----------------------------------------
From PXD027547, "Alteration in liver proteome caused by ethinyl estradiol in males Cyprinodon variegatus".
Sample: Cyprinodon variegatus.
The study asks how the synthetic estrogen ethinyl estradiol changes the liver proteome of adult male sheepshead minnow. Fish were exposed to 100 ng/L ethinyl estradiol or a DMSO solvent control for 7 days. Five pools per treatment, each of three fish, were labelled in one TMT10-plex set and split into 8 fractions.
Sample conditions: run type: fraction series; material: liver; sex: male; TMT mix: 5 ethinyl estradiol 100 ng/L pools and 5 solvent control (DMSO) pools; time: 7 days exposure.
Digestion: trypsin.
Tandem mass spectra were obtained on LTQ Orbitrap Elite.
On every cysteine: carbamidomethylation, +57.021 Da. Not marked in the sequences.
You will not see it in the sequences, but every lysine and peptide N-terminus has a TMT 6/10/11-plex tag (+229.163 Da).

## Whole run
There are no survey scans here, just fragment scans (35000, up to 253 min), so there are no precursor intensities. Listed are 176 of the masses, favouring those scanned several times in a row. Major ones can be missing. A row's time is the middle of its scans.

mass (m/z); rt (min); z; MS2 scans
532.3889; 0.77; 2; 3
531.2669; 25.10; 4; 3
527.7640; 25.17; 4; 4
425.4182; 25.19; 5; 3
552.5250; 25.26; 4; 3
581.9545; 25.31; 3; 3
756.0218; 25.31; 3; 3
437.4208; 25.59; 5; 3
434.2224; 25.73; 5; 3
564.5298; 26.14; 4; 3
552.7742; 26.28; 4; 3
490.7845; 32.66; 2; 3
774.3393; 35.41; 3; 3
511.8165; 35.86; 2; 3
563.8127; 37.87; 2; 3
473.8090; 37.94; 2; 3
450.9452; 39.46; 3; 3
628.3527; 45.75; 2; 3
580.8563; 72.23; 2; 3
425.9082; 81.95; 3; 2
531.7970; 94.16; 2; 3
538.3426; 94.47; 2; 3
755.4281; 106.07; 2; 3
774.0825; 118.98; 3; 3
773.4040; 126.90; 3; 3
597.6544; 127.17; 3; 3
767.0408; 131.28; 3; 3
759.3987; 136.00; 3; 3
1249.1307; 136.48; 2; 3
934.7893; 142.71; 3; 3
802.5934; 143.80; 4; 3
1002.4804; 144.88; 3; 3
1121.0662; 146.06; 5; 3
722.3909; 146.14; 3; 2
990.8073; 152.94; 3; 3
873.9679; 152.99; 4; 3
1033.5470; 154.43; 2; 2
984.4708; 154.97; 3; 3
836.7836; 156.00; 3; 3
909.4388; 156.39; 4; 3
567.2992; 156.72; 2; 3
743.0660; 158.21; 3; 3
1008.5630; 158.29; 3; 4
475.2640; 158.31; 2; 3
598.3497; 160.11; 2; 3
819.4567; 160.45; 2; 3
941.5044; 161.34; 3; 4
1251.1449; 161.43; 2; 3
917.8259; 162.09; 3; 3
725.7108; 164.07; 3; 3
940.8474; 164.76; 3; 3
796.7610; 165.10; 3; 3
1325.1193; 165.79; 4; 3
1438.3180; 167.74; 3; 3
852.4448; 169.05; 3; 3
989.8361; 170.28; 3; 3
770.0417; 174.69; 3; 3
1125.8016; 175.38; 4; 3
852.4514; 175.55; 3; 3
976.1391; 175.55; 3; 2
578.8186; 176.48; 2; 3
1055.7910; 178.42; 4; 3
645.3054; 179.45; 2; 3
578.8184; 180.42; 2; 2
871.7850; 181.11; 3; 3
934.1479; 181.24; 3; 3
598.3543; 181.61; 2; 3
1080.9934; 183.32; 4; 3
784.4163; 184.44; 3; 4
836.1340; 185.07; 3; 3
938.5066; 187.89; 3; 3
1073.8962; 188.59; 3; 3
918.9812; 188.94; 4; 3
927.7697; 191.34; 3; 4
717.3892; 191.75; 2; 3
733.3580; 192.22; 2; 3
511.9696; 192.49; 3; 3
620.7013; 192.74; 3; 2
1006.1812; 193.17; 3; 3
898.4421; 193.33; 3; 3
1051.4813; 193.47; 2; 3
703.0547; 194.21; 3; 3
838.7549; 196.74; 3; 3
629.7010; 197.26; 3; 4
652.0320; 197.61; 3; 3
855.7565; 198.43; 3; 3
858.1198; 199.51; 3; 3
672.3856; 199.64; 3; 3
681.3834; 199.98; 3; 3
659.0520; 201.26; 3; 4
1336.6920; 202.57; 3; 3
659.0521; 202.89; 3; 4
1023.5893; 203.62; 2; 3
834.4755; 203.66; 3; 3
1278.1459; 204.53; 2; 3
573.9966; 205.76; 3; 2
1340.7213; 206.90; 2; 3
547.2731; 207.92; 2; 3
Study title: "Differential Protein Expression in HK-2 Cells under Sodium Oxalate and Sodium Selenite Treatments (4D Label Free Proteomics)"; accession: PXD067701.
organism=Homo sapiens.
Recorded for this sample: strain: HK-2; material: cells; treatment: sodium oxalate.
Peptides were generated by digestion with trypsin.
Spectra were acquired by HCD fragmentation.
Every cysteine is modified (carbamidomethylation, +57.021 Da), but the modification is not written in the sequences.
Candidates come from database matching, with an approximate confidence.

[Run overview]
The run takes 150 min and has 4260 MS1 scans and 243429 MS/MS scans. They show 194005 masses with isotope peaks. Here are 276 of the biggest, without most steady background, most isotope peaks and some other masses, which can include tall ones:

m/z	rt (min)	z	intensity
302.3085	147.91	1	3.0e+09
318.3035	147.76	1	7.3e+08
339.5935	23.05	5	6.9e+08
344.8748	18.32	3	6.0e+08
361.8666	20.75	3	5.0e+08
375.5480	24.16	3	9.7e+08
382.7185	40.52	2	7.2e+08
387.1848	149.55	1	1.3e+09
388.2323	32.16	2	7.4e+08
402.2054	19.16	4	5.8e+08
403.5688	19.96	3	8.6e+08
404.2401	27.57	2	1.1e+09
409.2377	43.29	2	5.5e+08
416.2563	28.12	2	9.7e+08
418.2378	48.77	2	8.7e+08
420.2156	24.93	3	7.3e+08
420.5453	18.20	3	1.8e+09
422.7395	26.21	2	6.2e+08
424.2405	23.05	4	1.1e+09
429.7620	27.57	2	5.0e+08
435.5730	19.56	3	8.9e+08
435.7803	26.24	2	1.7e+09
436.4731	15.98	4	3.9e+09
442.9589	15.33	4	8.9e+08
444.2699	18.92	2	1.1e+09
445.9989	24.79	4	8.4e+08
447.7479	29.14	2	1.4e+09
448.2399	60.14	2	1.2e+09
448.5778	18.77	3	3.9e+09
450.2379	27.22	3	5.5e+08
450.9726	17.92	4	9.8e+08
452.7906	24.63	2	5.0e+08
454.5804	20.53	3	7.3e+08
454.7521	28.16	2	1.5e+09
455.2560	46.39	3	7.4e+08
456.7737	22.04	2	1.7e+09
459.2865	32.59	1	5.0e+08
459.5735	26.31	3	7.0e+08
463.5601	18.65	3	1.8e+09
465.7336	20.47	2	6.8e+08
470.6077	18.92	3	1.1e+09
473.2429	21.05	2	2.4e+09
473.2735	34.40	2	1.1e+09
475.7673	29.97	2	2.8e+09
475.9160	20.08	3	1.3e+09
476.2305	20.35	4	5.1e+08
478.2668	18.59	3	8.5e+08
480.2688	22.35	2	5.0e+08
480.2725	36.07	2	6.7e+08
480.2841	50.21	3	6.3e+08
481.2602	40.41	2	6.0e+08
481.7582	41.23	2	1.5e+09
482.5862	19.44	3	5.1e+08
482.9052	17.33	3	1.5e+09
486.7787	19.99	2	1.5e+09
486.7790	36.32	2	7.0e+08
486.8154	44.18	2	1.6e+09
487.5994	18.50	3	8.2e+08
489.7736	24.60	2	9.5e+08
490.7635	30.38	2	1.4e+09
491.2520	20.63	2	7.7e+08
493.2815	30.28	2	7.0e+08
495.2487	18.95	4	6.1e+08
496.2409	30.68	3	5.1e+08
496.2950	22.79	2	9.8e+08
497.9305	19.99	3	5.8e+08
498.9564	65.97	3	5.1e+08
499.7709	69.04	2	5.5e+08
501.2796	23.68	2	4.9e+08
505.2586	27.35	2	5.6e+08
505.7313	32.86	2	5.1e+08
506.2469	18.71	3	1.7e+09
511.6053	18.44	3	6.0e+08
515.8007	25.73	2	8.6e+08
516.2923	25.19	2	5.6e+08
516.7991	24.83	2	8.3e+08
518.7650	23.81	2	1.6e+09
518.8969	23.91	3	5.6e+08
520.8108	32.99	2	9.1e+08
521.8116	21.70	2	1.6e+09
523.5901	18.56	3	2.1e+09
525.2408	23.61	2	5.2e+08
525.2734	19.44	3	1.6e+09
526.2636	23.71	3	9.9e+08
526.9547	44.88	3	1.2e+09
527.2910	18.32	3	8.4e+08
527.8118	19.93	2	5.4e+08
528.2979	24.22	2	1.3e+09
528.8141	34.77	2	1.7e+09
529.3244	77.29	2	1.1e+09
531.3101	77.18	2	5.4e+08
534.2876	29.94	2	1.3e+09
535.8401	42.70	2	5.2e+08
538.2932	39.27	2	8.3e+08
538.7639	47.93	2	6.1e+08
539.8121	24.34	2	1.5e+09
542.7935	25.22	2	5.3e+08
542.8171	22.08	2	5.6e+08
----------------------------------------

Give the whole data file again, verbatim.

From PXD027547, "Alteration in liver proteome caused by ethinyl estradiol in males Cyprinodon variegatus".
Sample: Cyprinodon variegatus.
The study asks how the synthetic estrogen ethinyl estradiol changes the liver proteome of adult male sheepshead minnow. Fish were exposed to 100 ng/L ethinyl estradiol or a DMSO solvent control for 7 days. Five pools per treatment, each of three fish, were labelled in one TMT10-plex set and split into 8 fractions.
Sample conditions: run type: fraction series; material: liver; sex: male; TMT mix: 5 ethinyl estradiol 100 ng/L pools and 5 solvent control (DMSO) pools; time: 7 days exposure.
Digestion: trypsin.
Tandem mass spectra were obtained on LTQ Orbitrap Elite.
On every cysteine: carbamidomethylation, +57.021 Da. Not marked in the sequences.
You will not see it in the sequences, but every lysine and peptide N-terminus has a TMT 6/10/11-plex tag (+229.163 Da).

## Whole run
There are no survey scans here, just fragment scans (35000, up to 253 min), so there are no precursor intensities. Listed are 176 of the masses, favouring those scanned several times in a row. Major ones can be missing. A row's time is the middle of its scans.

mass (m/z); rt (min); z; MS2 scans
532.3889; 0.77; 2; 3
531.2669; 25.10; 4; 3
527.7640; 25.17; 4; 4
425.4182; 25.19; 5; 3
552.5250; 25.26; 4; 3
581.9545; 25.31; 3; 3
756.0218; 25.31; 3; 3
437.4208; 25.59; 5; 3
434.2224; 25.73; 5; 3
564.5298; 26.14; 4; 3
552.7742; 26.28; 4; 3
490.7845; 32.66; 2; 3
774.3393; 35.41; 3; 3
511.8165; 35.86; 2; 3
563.8127; 37.87; 2; 3
473.8090; 37.94; 2; 3
450.9452; 39.46; 3; 3
628.3527; 45.75; 2; 3
580.8563; 72.23; 2; 3
425.9082; 81.95; 3; 2
531.7970; 94.16; 2; 3
538.3426; 94.47; 2; 3
755.4281; 106.07; 2; 3
774.0825; 118.98; 3; 3
773.4040; 126.90; 3; 3
597.6544; 127.17; 3; 3
767.0408; 131.28; 3; 3
759.3987; 136.00; 3; 3
1249.1307; 136.48; 2; 3
934.7893; 142.71; 3; 3
802.5934; 143.80; 4; 3
1002.4804; 144.88; 3; 3
1121.0662; 146.06; 5; 3
722.3909; 146.14; 3; 2
990.8073; 152.94; 3; 3
873.9679; 152.99; 4; 3
1033.5470; 154.43; 2; 2
984.4708; 154.97; 3; 3
836.7836; 156.00; 3; 3
909.4388; 156.39; 4; 3
567.2992; 156.72; 2; 3
743.0660; 158.21; 3; 3
1008.5630; 158.29; 3; 4
475.2640; 158.31; 2; 3
598.3497; 160.11; 2; 3
819.4567; 160.45; 2; 3
941.5044; 161.34; 3; 4
1251.1449; 161.43; 2; 3
917.8259; 162.09; 3; 3
725.7108; 164.07; 3; 3
940.8474; 164.76; 3; 3
796.7610; 165.10; 3; 3
1325.1193; 165.79; 4; 3
1438.3180; 167.74; 3; 3
852.4448; 169.05; 3; 3
989.8361; 170.28; 3; 3
770.0417; 174.69; 3; 3
1125.8016; 175.38; 4; 3
852.4514; 175.55; 3; 3
976.1391; 175.55; 3; 2
578.8186; 176.48; 2; 3
1055.7910; 178.42; 4; 3
645.3054; 179.45; 2; 3
578.8184; 180.42; 2; 2
871.7850; 181.11; 3; 3
934.1479; 181.24; 3; 3
598.3543; 181.61; 2; 3
1080.9934; 183.32; 4; 3
784.4163; 184.44; 3; 4
836.1340; 185.07; 3; 3
938.5066; 187.89; 3; 3
1073.8962; 188.59; 3; 3
918.9812; 188.94; 4; 3
927.7697; 191.34; 3; 4
717.3892; 191.75; 2; 3
733.3580; 192.22; 2; 3
511.9696; 192.49; 3; 3
620.7013; 192.74; 3; 2
1006.1812; 193.17; 3; 3
898.4421; 193.33; 3; 3
1051.4813; 193.47; 2; 3
703.0547; 194.21; 3; 3
838.7549; 196.74; 3; 3
629.7010; 197.26; 3; 4
652.0320; 197.61; 3; 3
855.7565; 198.43; 3; 3
858.1198; 199.51; 3; 3
672.3856; 199.64; 3; 3
681.3834; 199.98; 3; 3
659.0520; 201.26; 3; 4
1336.6920; 202.57; 3; 3
659.0521; 202.89; 3; 4
1023.5893; 203.62; 2; 3
834.4755; 203.66; 3; 3
1278.1459; 204.53; 2; 3
573.9966; 205.76; 3; 2
1340.7213; 206.90; 2; 3
547.2731; 207.92; 2; 3
Study title: "Differential Protein Expression in HK-2 Cells under Sodium Oxalate and Sodium Selenite Treatments (4D Label Free Proteomics)"; accession: PXD067701.
organism=Homo sapiens.
Recorded for this sample: strain: HK-2; material: cells; treatment: sodium oxalate.
Peptides were generated by digestion with trypsin.
Spectra were acquired by HCD fragmentation.
Every cysteine is modified (carbamidomethylation, +57.021 Da), but the modification is not written in the sequences.
Candidates come from database matching, with an approximate confidence.

[Run overview]
The run takes 150 min and has 4260 MS1 scans and 243429 MS/MS scans. They show 194005 masses with isotope peaks. Here are 276 of the biggest, without most steady background, most isotope peaks and some other masses, which can include tall ones:

m/z	rt (min)	z	intensity
302.3085	147.91	1	3.0e+09
318.3035	147.76	1	7.3e+08
339.5935	23.05	5	6.9e+08
344.8748	18.32	3	6.0e+08
361.8666	20.75	3	5.0e+08
375.5480	24.16	3	9.7e+08
382.7185	40.52	2	7.2e+08
387.1848	149.55	1	1.3e+09
388.2323	32.16	2	7.4e+08
402.2054	19.16	4	5.8e+08
403.5688	19.96	3	8.6e+08
404.2401	27.57	2	1.1e+09
409.2377	43.29	2	5.5e+08
416.2563	28.12	2	9.7e+08
418.2378	48.77	2	8.7e+08
420.2156	24.93	3	7.3e+08
420.5453	18.20	3	1.8e+09
422.7395	26.21	2	6.2e+08
424.2405	23.05	4	1.1e+09
429.7620	27.57	2	5.0e+08
435.5730	19.56	3	8.9e+08
435.7803	26.24	2	1.7e+09
436.4731	15.98	4	3.9e+09
442.9589	15.33	4	8.9e+08
444.2699	18.92	2	1.1e+09
445.9989	24.79	4	8.4e+08
447.7479	29.14	2	1.4e+09
448.2399	60.14	2	1.2e+09
448.5778	18.77	3	3.9e+09
450.2379	27.22	3	5.5e+08
450.9726	17.92	4	9.8e+08
452.7906	24.63	2	5.0e+08
454.5804	20.53	3	7.3e+08
454.7521	28.16	2	1.5e+09
455.2560	46.39	3	7.4e+08
456.7737	22.04	2	1.7e+09
459.2865	32.59	1	5.0e+08
459.5735	26.31	3	7.0e+08
463.5601	18.65	3	1.8e+09
465.7336	20.47	2	6.8e+08
470.6077	18.92	3	1.1e+09
473.2429	21.05	2	2.4e+09
473.2735	34.40	2	1.1e+09
475.7673	29.97	2	2.8e+09
475.9160	20.08	3	1.3e+09
476.2305	20.35	4	5.1e+08
478.2668	18.59	3	8.5e+08
480.2688	22.35	2	5.0e+08
480.2725	36.07	2	6.7e+08
480.2841	50.21	3	6.3e+08
481.2602	40.41	2	6.0e+08
481.7582	41.23	2	1.5e+09
482.5862	19.44	3	5.1e+08
482.9052	17.33	3	1.5e+09
486.7787	19.99	2	1.5e+09
486.7790	36.32	2	7.0e+08
486.8154	44.18	2	1.6e+09
487.5994	18.50	3	8.2e+08
489.7736	24.60	2	9.5e+08
490.7635	30.38	2	1.4e+09
491.2520	20.63	2	7.7e+08
493.2815	30.28	2	7.0e+08
495.2487	18.95	4	6.1e+08
496.2409	30.68	3	5.1e+08
496.2950	22.79	2	9.8e+08
497.9305	19.99	3	5.8e+08
498.9564	65.97	3	5.1e+08
499.7709	69.04	2	5.5e+08
501.2796	23.68	2	4.9e+08
505.2586	27.35	2	5.6e+08
505.7313	32.86	2	5.1e+08
506.2469	18.71	3	1.7e+09
511.6053	18.44	3	6.0e+08
515.8007	25.73	2	8.6e+08
516.2923	25.19	2	5.6e+08
516.7991	24.83	2	8.3e+08
518.7650	23.81	2	1.6e+09
518.8969	23.91	3	5.6e+08
520.8108	32.99	2	9.1e+08
521.8116	21.70	2	1.6e+09
523.5901	18.56	3	2.1e+09
525.2408	23.61	2	5.2e+08
525.2734	19.44	3	1.6e+09
526.2636	23.71	3	9.9e+08
526.9547	44.88	3	1.2e+09
527.2910	18.32	3	8.4e+08
527.8118	19.93	2	5.4e+08
528.2979	24.22	2	1.3e+09
528.8141	34.77	2	1.7e+09
529.3244	77.29	2	1.1e+09
531.3101	77.18	2	5.4e+08
534.2876	29.94	2	1.3e+09
535.8401	42.70	2	5.2e+08
538.2932	39.27	2	8.3e+08
538.7639	47.93	2	6.1e+08
539.8121	24.34	2	1.5e+09
542.7935	25.22	2	5.3e+08
542.8171	22.08	2	5.6e+08